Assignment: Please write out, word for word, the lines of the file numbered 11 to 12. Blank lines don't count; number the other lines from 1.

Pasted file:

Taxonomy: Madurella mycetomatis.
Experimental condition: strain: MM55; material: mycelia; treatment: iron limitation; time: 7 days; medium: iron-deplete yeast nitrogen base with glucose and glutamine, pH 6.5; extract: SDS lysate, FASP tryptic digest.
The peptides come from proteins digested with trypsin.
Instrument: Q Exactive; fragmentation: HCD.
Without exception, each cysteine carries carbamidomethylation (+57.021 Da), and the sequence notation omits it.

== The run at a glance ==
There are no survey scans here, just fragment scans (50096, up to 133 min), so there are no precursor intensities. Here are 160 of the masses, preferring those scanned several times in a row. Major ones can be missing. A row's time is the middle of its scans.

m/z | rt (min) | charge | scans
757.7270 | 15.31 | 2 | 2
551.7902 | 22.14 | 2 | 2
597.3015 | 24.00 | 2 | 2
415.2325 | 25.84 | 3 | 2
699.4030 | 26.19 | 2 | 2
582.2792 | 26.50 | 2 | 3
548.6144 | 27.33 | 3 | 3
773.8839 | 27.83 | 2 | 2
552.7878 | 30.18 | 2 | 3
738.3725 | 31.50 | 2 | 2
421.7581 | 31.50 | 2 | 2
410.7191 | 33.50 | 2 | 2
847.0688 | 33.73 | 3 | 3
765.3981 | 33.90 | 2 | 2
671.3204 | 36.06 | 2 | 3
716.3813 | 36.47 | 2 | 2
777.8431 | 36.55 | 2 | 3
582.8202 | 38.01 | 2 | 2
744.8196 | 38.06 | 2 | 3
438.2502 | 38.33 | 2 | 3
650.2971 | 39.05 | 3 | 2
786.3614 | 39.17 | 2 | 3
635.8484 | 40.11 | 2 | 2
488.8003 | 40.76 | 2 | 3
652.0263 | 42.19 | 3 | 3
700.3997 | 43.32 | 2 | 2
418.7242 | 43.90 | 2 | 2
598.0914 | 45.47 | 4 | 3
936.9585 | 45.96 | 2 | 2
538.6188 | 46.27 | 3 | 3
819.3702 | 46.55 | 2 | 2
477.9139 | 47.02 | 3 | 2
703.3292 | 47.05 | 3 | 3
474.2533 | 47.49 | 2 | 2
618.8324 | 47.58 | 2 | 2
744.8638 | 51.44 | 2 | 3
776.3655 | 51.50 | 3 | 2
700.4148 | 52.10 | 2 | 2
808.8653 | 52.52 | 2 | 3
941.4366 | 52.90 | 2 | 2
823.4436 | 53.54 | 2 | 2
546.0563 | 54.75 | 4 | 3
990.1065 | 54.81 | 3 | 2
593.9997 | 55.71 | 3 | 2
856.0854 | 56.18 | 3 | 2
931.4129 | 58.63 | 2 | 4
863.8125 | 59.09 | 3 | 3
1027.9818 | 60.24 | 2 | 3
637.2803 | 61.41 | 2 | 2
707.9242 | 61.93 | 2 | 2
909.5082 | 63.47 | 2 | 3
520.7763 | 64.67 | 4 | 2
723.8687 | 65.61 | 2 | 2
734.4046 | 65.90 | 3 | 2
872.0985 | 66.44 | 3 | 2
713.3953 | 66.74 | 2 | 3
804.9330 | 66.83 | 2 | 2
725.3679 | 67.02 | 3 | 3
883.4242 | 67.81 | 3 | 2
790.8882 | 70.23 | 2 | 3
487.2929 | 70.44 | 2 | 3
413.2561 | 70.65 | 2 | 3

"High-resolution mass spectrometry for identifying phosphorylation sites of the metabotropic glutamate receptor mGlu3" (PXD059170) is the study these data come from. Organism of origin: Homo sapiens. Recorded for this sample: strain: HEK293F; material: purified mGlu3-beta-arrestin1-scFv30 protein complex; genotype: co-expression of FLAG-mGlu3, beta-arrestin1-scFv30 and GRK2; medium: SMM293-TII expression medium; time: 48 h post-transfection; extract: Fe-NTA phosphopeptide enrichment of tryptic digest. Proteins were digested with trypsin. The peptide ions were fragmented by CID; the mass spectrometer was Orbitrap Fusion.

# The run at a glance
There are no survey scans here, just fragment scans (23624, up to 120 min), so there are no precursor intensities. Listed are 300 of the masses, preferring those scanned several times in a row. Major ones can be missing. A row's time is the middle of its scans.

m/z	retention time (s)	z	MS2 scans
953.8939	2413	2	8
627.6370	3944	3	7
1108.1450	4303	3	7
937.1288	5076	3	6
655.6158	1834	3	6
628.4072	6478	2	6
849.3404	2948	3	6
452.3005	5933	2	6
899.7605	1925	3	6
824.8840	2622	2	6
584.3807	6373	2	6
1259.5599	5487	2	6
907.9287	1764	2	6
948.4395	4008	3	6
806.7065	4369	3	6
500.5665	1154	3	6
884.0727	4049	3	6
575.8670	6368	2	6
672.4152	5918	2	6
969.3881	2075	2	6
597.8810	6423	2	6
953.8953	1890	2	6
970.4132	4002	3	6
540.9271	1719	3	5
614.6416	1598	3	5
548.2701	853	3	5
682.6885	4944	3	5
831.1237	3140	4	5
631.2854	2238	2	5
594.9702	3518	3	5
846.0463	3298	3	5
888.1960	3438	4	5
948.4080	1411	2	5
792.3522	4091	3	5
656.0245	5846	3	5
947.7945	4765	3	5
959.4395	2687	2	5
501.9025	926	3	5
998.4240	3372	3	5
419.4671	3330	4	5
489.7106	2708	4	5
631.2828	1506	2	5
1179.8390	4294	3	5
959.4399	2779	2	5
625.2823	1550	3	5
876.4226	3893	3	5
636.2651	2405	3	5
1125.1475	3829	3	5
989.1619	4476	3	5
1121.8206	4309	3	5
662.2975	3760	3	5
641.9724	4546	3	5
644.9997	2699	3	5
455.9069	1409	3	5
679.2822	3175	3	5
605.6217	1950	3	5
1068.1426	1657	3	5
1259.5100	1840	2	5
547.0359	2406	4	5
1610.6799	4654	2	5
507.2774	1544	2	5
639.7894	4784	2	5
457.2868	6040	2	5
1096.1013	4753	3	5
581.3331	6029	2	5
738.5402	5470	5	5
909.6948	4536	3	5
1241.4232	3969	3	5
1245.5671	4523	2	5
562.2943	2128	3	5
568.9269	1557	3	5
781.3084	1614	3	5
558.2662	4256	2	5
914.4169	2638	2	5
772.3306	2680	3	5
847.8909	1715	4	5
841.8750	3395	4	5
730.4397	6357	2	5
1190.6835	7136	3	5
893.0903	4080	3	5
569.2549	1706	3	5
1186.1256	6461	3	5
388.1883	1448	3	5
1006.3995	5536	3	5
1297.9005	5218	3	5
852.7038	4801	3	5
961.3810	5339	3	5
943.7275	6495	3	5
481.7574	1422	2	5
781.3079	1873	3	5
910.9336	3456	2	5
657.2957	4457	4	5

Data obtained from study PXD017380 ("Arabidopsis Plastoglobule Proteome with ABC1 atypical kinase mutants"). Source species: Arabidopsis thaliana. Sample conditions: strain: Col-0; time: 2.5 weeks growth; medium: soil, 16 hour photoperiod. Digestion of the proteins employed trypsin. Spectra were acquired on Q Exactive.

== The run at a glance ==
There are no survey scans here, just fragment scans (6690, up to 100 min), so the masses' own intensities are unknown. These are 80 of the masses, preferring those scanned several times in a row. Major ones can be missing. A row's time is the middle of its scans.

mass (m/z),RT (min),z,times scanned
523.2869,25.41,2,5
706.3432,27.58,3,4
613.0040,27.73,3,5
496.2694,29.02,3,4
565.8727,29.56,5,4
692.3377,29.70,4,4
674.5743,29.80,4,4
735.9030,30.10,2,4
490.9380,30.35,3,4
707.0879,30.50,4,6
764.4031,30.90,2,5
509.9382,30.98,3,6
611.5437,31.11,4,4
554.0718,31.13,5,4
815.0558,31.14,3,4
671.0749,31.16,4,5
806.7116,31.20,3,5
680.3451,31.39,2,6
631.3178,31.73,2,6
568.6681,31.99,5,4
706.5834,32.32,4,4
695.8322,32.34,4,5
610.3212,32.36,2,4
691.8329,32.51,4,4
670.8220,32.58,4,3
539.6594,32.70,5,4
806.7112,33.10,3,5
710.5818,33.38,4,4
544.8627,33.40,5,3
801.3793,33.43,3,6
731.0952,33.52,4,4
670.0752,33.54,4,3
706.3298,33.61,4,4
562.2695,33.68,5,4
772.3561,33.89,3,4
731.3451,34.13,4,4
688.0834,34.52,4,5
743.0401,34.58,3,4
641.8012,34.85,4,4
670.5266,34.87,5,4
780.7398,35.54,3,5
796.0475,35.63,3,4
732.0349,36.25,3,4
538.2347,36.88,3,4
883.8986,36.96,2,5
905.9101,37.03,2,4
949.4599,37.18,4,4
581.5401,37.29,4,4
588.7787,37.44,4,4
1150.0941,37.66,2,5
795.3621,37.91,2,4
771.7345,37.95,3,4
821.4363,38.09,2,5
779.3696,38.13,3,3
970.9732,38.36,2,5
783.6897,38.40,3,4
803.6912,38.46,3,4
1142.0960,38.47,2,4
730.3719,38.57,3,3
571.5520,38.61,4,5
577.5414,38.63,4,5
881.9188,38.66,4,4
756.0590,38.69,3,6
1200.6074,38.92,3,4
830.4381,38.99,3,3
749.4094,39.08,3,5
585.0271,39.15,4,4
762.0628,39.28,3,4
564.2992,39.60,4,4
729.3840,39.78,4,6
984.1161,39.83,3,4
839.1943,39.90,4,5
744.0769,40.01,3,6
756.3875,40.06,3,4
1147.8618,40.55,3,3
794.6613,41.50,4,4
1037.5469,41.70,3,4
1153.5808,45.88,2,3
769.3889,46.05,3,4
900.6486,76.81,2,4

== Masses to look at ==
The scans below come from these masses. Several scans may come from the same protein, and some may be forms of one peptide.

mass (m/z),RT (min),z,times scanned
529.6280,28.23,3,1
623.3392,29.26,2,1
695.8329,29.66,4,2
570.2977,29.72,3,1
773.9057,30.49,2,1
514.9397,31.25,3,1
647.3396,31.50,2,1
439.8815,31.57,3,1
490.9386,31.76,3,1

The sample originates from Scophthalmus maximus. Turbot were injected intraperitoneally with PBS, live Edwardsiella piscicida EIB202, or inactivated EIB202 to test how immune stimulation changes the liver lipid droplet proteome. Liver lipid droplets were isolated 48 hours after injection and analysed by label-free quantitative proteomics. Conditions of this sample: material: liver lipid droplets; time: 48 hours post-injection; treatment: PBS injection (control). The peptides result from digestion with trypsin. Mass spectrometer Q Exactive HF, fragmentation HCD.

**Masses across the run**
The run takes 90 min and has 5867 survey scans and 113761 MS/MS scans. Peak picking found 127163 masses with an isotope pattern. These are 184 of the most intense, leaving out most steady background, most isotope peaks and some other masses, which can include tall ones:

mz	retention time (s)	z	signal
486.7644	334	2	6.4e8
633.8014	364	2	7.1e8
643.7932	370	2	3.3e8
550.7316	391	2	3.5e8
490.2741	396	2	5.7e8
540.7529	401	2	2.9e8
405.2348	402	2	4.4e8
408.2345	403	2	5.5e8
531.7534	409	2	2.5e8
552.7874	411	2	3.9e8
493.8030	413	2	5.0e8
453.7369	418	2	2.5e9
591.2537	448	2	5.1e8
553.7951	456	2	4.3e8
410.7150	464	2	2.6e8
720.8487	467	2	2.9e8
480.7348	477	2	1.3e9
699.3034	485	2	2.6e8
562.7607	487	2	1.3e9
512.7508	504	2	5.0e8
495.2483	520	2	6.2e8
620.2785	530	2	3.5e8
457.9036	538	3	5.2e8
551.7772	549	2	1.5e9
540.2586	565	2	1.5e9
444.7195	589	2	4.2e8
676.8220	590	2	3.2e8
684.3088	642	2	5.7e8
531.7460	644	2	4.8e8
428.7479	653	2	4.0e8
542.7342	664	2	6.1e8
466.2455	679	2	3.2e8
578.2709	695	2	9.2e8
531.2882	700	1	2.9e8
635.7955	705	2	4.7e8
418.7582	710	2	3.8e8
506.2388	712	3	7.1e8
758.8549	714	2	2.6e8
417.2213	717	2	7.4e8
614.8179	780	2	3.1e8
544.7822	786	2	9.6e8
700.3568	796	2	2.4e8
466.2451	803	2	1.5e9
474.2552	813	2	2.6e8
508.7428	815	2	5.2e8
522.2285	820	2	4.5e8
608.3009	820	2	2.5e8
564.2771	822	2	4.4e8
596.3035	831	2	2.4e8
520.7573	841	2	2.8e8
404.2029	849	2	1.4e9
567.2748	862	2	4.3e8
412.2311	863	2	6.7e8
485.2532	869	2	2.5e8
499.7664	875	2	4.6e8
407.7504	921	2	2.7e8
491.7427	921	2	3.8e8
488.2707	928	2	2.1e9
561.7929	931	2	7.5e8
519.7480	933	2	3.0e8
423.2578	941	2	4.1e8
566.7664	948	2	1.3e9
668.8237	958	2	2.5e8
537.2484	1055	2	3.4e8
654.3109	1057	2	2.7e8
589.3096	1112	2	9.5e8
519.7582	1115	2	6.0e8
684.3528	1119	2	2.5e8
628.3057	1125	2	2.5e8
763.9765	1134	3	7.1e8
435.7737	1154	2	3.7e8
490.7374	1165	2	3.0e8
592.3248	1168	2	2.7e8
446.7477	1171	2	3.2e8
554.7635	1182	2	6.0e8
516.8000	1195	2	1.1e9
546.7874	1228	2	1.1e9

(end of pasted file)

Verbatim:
597.3015 | 24.00 | 2 | 2
415.2325 | 25.84 | 3 | 2